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Notes on

1.63 Advanced Environmental Fluid Mechanics

Instructor: C. C. Mei, 2001

ccmei@mit.edu, 1 617 253 2994

October 15, 2002

3-8impulsive.tex

3.8 Impulsive motion of a blunt body and tendency for

separation

Ref: H. Schlichting, Boundary layer theory, p 400 .

As an example of unsteady boundary layer, let us consider the initial stage (U

o

T/L 1)

of a boundary layer due to the impulsive start of motion near a blunt body, see the sketch

in Figure 3.8.1.

Figure 3.8.1: Boundary layer around a blunt body

.

Let us start with the boundary layer approximation and introduce a perturbation expan-

sion in powers of the small ratio U

o

T/L,

u = u

(1)

+

U

o

T

L

u

(2)

+

U

o

T

L

2

u

(3)

, (3.8.1)

p = p

(1)

+

U

o

T

L

)p

(2)

+ (

U

o

T

L

2

p

(3)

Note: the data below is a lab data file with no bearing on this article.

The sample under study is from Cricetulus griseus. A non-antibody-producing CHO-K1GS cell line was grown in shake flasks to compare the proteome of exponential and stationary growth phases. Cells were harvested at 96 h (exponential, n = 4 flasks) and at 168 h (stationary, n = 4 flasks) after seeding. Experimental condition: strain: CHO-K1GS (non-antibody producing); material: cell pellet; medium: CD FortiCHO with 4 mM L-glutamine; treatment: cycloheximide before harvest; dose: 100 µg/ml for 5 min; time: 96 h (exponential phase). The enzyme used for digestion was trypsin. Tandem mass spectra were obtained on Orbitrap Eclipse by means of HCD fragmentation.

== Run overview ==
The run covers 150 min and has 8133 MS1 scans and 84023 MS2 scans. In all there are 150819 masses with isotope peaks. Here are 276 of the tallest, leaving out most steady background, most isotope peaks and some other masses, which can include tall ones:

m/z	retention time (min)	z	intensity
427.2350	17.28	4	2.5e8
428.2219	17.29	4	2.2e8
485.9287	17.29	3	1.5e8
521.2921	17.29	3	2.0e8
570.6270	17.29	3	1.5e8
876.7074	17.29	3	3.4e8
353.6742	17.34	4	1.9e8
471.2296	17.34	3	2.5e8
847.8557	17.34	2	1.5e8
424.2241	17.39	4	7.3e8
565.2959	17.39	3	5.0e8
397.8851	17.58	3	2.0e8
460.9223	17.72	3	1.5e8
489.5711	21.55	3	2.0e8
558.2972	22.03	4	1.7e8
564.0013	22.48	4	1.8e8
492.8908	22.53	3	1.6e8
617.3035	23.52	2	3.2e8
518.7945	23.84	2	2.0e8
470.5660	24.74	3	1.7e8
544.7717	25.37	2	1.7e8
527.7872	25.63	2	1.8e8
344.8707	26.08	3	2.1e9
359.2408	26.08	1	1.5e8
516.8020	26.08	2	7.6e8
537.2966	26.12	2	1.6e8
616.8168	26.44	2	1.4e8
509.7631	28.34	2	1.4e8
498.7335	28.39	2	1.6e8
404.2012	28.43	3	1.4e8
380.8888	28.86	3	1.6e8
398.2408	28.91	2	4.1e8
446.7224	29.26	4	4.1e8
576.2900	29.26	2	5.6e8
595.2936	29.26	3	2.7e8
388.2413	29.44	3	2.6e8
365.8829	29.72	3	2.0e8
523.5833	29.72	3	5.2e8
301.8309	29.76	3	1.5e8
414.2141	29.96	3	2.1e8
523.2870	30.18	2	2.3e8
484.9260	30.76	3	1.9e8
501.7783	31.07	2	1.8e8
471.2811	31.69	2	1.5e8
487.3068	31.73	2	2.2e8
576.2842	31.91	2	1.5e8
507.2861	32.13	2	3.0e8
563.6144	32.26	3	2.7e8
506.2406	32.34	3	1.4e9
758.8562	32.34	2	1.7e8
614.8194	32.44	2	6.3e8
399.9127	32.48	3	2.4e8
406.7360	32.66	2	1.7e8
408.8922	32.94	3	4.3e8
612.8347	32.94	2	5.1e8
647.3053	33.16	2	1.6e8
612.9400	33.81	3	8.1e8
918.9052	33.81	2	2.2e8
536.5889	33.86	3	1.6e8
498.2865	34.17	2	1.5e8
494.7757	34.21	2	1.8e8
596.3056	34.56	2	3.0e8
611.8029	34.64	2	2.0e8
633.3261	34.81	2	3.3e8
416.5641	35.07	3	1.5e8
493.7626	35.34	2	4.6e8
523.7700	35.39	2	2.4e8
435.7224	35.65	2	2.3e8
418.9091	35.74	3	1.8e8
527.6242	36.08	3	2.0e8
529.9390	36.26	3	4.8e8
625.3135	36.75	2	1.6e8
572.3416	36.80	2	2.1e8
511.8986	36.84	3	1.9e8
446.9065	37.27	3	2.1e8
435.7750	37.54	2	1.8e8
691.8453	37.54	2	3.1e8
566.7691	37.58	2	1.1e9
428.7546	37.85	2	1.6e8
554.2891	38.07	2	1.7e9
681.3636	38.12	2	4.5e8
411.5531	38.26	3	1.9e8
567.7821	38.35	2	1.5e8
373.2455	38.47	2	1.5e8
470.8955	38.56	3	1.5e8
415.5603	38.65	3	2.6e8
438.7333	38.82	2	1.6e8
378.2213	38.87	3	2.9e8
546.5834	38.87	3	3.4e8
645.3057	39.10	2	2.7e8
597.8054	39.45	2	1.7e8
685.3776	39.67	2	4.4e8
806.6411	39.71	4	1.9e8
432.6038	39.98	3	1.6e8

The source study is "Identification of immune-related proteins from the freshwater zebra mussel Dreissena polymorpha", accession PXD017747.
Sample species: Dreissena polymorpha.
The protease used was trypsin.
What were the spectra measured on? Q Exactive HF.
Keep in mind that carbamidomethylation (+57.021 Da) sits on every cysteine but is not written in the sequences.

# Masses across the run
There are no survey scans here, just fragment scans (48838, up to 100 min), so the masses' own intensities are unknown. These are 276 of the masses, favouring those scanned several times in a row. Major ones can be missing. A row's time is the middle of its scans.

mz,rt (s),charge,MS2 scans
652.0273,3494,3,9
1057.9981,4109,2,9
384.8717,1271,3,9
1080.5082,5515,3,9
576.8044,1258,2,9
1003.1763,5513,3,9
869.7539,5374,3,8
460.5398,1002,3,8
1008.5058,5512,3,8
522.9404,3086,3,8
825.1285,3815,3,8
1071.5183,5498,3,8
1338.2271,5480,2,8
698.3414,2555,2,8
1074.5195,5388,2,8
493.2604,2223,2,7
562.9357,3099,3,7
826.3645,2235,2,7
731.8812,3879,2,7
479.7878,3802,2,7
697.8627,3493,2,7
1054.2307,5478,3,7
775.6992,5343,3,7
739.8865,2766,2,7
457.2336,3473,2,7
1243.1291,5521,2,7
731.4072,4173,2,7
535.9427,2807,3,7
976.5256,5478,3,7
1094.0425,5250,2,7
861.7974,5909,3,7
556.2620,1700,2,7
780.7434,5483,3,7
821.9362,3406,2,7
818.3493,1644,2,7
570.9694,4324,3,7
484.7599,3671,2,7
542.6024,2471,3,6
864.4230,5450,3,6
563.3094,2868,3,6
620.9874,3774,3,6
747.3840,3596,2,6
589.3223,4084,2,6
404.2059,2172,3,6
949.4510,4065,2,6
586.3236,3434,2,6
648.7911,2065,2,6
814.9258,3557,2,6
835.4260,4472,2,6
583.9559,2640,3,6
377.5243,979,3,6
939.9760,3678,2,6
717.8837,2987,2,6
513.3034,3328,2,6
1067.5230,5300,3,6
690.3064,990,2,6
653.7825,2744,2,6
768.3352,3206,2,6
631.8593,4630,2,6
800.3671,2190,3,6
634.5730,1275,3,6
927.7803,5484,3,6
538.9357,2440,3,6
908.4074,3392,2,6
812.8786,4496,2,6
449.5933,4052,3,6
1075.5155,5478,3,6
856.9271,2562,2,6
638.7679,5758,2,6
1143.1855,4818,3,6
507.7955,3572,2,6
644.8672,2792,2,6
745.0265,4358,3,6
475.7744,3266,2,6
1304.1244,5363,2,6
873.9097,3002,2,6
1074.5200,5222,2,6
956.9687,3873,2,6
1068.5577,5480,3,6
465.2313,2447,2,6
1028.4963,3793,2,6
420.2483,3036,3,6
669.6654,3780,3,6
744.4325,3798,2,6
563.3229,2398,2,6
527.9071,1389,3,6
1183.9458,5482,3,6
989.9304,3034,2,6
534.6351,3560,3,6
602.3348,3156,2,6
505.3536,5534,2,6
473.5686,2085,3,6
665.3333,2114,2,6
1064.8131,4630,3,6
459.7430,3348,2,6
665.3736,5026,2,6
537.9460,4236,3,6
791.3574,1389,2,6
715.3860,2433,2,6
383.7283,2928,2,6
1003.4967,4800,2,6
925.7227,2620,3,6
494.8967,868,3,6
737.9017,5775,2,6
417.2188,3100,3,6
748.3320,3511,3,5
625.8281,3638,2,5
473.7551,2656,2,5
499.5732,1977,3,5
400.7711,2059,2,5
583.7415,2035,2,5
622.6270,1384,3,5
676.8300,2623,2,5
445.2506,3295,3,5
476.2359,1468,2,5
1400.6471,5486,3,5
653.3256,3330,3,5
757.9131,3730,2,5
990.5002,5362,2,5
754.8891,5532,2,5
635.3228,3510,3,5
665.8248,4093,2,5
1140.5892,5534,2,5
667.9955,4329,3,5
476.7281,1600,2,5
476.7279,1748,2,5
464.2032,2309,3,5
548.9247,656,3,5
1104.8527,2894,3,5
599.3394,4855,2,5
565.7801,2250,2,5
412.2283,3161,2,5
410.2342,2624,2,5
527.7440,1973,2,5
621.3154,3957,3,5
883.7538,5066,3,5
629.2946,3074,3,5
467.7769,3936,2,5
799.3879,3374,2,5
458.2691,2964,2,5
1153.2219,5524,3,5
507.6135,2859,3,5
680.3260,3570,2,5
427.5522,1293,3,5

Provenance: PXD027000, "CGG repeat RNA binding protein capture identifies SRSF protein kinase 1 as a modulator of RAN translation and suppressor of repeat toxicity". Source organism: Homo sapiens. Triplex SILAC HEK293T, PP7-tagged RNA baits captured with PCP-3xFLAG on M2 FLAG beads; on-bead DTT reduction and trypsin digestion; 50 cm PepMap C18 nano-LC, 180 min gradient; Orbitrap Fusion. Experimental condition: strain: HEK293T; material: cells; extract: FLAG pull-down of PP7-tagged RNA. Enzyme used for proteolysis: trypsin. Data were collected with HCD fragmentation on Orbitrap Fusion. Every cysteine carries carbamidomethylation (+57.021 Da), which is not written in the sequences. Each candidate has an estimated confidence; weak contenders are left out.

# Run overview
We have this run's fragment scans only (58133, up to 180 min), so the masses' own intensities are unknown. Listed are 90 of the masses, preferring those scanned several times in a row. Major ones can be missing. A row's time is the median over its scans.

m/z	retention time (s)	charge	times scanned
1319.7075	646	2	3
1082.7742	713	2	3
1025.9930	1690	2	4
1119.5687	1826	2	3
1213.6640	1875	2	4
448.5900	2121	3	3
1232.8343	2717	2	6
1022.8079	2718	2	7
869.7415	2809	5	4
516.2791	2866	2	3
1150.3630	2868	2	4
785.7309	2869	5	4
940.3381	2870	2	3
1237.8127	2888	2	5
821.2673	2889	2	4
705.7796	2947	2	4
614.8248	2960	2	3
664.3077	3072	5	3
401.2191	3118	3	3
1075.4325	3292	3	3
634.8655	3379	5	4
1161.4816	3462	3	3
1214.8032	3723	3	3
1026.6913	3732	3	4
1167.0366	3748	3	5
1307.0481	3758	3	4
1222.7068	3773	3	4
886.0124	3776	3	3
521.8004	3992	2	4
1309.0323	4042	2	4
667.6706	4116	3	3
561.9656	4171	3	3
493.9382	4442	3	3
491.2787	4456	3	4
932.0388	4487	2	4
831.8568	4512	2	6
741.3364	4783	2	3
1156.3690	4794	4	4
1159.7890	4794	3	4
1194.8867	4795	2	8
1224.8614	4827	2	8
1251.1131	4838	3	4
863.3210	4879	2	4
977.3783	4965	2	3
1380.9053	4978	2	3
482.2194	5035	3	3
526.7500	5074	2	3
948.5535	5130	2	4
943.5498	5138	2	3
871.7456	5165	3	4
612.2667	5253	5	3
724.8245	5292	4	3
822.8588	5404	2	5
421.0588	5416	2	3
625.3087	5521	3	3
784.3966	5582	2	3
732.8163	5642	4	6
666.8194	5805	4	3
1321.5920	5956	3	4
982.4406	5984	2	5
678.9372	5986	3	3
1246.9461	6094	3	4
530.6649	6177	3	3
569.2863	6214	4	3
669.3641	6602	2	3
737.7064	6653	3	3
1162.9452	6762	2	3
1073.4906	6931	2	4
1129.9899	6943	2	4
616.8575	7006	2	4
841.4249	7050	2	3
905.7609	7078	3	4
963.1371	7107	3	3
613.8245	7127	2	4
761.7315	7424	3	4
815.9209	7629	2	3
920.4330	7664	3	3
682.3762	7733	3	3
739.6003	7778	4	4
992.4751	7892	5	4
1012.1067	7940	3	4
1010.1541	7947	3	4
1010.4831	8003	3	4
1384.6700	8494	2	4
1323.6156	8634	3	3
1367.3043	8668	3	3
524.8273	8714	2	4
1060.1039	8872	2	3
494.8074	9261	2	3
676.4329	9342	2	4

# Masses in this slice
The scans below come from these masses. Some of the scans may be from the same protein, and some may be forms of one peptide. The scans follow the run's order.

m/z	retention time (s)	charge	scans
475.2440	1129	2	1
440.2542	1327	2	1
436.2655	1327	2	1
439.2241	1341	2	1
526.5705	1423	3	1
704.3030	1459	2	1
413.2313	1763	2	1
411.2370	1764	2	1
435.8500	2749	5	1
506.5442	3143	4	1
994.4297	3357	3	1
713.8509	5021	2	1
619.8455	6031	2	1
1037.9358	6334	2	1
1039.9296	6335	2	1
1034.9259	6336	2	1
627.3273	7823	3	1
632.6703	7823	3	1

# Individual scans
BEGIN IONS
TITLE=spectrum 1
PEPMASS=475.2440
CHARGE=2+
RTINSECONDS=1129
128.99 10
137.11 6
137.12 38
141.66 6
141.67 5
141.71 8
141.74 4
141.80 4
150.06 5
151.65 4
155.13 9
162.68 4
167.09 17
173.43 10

+ (3.8.2)

We then get

u

(1)

x

+ v

(1)

y

+

U

o

T

L

u

(2)

x

+ v

(2)

y

+ = 0, (3.8.3)

2

and

u

(1)

t

+

U

o

T

L

u

(2)

t

+

U

o

T

L

(u

(1)

u

(1)

x

+ v

(1)

u

(1)

y

) + O

U

o

T

L

2

=

U

o

T

L

UU

x

+ u

(1)

yy

+

U

o

T

L

u

(2)

yy

+ O

U

o

T

L

2

(3.8.4)

(3.8.5)

Equating the coecients of

U

o

T

L

0

we get the rst (leading) order perturbation equations

in normalized coordinates,

u

(1)

x

+ v

(1)

y

= 0, (3.8.6)

u

(1)

t

= u

(1)

yy

(3.8.7)

subject to the initial conditions:

u

(1)

= v

(1)

= 0. t = 0, y; (3.8.8)

and the boundary condtions

u

(1)

= v

(1)

= 0. y = 0, t; (3.8.9)

u

(1)

= U, y (3.8.10)

Equating the coecient of

U

o

T

L

normalized coordinates,

u

(2)

x

+ v

(2)

y

= 0, (3.8.11)

u

(2)

t

+ (u

(1)

u

(1)

x

+ v

(1)

u

(1)

y

) = UU

x

+ u

(2)

yy

+ O

U

o

T

L

2

(3.8.12)

subject to the same initial and boundary conditions on the wall as the rst order problem,

except that

u

(2)

0, y (3.8.13)

.

To return to physical variables, we need only add the coecient in front of the viscous

stress term u

yy

in (3.8.7), and (3.8.12). The rst order problem for the tangential velocity